As intimidating as it first seems, playing up the narrow chute of a fairway is surprisingly straightforward. The two steep shoulders that flank the bunkerless landing zone more often than not gather wayward drives, ricocheting the ball forward and funneling it down into the safety of the short grass. However, like all great menacing links holes, a favorable bounce is never a guarantee. A turn in the wind, some unruly heather or even an extra few rotations of the ball can make the difference between a great drive that trundles back into play and one that gets hung up on the hillside, leaving an awkward, uneven stance; it is not uncommon on No. 4 to see golfers grappling with a second shot where the ball is resting near their shoulders. But regardless of how well you’ve driven the ball, how far it bounced or where it finally came to rest, the Klondyke remains constant: Everyone must negotiate with the hole’s gatekeeper on their next shot.
Averaging around 200 yards to the green, the second shot requires a great deal of trust with no visual guides save a small white aiming stone resting atop the crest of the hill. Taking a second look to confirm that it is indeed the white stone is not a bad idea, for it could also be one of the white goats that roam the property simply taking a rest on the hillside.
Another helpful guiding beacon is the forecaddie devotedly stationed on the summit of Klondyke Hill. Confined to a small, dilapidated shack that resembles an entrance to an old mine shaft and looks as if Old Tom Morris could have built it himself, the forecaddie functions as a medieval traffic cop of sorts. Standing atop the hill, he can be seen waving color-coded flags to indicate whether the putting green on No. 4 has cleared and whether play is safe for golfers crossing the intersecting 18th fairway.
Once given the green light, players must confidently strike their ball over the white stone and hope the line and distance are on point. Anything can happen from here. The thrill of hitting what seems to be the perfect shot is usually followed by golfers hastily scrambling up the face of Klondyke Hill just to get a glimpse of what awaits them next. It truly is golf by braille.
The Road Home
Unlike the first half of the hole, the second landing zone is quite generous. Missing far right, however, will find the native marram grass or the one haphazardly placed bunker that only occasionally comes into play. Alternatively, missing left will leave a delicate approach shot over a bedeviling little hillock that cleverly guards the front left corner of the green. Not unlike the Road Hole bunker at St. Andrews, locals at Lahinch know that this left-side shot is not to be underestimated.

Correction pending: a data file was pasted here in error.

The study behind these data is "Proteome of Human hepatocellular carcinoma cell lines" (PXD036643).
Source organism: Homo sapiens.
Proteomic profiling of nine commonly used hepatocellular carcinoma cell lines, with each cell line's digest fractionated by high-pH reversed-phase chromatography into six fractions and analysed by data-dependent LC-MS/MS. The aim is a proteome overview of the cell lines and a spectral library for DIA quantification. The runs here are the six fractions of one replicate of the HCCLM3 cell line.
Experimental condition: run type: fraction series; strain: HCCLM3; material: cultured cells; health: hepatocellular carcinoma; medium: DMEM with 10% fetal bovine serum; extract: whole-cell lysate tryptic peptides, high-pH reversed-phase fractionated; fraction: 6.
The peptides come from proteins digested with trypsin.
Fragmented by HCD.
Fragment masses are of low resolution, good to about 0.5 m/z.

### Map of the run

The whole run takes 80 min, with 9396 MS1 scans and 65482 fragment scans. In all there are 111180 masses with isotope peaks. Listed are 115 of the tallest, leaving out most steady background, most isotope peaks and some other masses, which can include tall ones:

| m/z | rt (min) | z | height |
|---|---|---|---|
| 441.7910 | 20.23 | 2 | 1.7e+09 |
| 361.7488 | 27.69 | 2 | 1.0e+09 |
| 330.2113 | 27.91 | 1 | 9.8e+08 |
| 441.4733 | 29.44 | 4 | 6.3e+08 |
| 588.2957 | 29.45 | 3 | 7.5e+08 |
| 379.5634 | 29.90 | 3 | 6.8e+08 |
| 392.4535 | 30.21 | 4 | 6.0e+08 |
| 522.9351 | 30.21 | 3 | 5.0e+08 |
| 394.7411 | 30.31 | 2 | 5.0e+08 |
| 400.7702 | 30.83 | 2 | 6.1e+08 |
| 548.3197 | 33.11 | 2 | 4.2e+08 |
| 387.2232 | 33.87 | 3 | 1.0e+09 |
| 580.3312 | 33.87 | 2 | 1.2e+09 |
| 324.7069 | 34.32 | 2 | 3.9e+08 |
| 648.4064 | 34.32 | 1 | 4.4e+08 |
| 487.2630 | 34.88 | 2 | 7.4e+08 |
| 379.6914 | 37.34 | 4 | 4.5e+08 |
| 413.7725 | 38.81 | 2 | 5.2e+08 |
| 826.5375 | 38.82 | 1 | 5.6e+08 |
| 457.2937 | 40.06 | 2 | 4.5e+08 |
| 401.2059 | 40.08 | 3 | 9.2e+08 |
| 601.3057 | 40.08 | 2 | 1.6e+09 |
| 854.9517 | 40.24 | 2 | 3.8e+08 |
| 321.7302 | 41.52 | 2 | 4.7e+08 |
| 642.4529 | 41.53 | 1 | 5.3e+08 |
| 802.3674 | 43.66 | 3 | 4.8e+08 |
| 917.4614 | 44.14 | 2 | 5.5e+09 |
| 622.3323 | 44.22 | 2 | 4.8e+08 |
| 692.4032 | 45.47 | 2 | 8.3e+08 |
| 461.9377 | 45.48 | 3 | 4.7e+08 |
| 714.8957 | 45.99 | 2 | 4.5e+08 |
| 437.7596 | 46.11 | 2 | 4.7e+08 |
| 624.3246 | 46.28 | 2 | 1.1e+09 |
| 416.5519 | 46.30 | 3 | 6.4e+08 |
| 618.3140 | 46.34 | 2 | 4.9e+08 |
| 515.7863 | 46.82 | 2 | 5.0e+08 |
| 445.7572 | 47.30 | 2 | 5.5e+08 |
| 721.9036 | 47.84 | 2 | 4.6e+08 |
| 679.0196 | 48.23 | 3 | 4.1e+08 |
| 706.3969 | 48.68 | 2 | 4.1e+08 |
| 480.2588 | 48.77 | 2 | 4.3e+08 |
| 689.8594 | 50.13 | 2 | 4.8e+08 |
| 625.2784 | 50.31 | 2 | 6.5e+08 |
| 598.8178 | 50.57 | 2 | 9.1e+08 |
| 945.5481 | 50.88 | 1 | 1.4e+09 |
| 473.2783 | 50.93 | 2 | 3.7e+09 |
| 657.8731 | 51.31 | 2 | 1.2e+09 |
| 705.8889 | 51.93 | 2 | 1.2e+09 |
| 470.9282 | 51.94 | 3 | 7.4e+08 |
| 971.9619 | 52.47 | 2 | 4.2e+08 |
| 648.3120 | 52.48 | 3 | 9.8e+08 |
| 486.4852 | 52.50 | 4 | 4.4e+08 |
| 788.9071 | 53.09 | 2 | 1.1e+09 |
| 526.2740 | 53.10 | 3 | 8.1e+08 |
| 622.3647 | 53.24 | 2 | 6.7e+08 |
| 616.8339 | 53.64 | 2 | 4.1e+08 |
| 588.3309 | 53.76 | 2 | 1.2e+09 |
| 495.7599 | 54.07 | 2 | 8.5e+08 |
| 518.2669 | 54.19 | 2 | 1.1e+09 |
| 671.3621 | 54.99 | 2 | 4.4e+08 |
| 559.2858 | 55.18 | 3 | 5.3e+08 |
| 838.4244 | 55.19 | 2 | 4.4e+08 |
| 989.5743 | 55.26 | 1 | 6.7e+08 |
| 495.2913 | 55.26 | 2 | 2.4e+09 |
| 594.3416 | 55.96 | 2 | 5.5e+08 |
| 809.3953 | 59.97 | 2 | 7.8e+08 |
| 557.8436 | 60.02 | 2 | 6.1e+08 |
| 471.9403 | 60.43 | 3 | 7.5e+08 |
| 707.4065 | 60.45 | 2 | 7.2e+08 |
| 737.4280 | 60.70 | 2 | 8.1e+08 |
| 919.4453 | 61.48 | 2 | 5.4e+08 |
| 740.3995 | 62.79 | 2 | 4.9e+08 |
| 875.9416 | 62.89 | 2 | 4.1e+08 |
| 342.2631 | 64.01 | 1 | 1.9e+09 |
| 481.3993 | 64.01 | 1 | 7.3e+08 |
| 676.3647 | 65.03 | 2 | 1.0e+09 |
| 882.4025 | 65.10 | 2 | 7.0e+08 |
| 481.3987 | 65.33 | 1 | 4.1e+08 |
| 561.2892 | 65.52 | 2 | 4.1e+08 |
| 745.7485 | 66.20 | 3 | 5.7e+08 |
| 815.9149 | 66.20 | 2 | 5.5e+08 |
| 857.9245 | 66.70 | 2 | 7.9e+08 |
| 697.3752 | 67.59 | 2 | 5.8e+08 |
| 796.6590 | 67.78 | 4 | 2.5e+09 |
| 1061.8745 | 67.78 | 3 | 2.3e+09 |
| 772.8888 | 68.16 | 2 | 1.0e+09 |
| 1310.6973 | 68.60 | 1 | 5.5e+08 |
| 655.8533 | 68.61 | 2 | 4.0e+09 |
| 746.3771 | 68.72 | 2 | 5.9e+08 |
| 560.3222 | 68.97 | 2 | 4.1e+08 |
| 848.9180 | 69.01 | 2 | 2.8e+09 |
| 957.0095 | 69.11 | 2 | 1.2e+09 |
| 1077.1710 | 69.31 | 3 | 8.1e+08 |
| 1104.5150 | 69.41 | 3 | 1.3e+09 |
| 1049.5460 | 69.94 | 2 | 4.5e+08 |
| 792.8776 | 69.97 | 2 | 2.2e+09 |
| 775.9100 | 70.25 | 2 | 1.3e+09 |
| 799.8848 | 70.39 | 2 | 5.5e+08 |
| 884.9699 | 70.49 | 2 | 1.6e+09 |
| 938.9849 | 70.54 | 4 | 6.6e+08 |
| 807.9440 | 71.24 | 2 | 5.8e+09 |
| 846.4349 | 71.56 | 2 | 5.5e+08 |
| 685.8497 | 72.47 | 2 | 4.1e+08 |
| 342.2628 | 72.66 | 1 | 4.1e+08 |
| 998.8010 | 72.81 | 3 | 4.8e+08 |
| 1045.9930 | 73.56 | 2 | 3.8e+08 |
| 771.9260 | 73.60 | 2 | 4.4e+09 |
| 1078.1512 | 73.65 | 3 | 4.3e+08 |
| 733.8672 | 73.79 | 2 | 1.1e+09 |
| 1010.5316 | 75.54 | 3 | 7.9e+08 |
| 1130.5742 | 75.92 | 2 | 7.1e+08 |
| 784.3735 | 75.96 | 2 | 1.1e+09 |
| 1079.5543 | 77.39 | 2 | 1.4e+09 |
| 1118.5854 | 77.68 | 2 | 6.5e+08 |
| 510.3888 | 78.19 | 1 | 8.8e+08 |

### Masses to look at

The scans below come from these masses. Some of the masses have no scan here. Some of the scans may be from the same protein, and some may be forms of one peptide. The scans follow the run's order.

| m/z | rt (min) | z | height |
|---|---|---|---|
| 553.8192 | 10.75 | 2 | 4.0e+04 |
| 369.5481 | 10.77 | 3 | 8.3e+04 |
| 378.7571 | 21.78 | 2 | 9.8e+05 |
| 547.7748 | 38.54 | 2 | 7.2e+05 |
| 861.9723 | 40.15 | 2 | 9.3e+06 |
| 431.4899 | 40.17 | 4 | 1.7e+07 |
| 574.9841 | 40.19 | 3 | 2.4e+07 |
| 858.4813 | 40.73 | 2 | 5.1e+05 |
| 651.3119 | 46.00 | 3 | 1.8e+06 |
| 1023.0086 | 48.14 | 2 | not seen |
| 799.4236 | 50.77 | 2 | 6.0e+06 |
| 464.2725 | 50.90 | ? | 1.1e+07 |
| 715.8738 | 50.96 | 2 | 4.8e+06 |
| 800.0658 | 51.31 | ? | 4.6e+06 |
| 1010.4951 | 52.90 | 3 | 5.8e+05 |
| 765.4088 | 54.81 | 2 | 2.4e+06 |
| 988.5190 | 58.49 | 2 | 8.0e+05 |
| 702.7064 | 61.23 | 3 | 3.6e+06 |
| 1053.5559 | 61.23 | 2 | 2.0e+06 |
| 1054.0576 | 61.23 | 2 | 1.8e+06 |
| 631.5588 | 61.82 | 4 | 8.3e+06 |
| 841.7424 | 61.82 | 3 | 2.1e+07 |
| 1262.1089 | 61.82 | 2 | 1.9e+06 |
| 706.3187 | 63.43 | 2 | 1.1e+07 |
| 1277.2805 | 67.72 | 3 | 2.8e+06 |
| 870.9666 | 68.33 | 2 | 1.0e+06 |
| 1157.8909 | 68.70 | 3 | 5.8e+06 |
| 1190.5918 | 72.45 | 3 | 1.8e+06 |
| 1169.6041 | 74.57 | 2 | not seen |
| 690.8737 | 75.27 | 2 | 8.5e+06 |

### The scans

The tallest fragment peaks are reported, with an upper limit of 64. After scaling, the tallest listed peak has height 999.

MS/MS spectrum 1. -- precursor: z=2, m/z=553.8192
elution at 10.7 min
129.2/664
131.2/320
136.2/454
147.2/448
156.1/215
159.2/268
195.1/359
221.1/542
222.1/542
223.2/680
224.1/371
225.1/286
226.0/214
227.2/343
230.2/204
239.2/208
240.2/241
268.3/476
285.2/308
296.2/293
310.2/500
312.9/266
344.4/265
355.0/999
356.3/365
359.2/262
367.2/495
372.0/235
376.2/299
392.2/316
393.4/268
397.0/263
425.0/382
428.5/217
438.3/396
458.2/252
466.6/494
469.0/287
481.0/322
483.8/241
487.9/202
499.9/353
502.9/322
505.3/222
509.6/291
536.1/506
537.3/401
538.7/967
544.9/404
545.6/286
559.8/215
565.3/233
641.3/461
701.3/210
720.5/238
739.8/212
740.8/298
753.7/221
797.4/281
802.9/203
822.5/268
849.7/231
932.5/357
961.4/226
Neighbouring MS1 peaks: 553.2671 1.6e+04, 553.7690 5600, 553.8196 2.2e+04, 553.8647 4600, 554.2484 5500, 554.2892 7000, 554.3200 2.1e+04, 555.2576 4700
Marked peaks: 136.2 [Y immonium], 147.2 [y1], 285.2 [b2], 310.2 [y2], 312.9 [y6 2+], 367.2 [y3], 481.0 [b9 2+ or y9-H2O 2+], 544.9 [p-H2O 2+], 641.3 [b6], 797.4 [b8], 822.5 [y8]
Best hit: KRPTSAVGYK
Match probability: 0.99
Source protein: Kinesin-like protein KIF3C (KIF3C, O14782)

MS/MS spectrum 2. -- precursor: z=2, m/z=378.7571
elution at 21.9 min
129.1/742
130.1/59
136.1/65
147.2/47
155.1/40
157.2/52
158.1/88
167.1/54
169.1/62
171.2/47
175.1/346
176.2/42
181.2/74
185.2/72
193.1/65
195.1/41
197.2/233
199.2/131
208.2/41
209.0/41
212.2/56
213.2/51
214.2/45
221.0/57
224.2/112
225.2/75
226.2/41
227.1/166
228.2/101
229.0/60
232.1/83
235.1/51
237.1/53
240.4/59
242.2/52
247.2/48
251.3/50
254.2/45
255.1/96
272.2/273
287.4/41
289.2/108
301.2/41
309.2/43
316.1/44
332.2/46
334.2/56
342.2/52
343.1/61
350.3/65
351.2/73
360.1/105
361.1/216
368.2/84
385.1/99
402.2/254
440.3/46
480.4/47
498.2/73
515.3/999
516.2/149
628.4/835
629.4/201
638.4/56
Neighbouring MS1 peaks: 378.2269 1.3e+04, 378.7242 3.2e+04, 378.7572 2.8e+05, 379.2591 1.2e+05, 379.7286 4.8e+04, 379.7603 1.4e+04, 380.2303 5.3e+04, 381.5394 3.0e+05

On the other hand, overshooting the green brings another familiar links feature into play: an old stone wall. This wall, which presses right up against the putting green, runs the length of the road bordering the newer Castle course. Now for some good news: A grass barrier has been pushed in front of the stone wall to help prevent wayward balls from going out of play or ricocheting unpredictably off the bare stones. This acts as an important backboard feature for the aggressive player, adding an extra bit of spice to an already savory golf experience.
Best Supporting Actor
The hole doesn’t lean heavily on the green or its pin locations to make a trip down the fourth interesting. Klondyke Hill is the main event and star. Barely anyone can see the green on their approach shot anyway, so how does one choose a strategic line or plan of attack? Blindness, anticipation, memory and luck are all the strategic elements; the green is just a place where the ball will eventually come to rest.
That said, no thorough examination is complete without some ink spilled over the putting surface. The green, much more wide than long, sits gracefully in a subtle valley, somewhat mimicking the personality of the fairway. Imperceptibly benign to the first-time player, the green is fraught with tricky pin locations. The putting surface wraps behind the hillock short left and canters in the same direction, corralling—almost pulling—balls to the back portion of the green. The general rule of thumb is that the green is best approached from the right, especially if the pin is tucked back left.
The modernization era in golf course design has unfortunately all but banished many of the elements that make No. 4 special, labeling them unfair or inappropriate. Yet the ever-defiant Klondyke Hill is neither a gimmick nor a novelty; rather, it’s an integral part of Lahinch’s personality. It does not discriminate between the duffer and the scratch player; it stands to humble all.
The Klondyke refuses to reveal anything about itself on the first blind date. It’s only after playing it several times that one realizes the layered nuances and can see the brilliance of Old Tom’s routing. Whereas modern designs are too often all show and no substance, the Klondyke remains refreshingly opposite.
Riley Johns founded Integrative Golf Designs, a Canada-based architecture firm with projects around the world. Johns, who interned with Tom Doak and won the 2014 Lido Prize from the Alister MacKenzie Society, contributed to the shaping of Cabot Cliffs and partnered with Keith Rhebb to redesign the Winter Park Golf Course.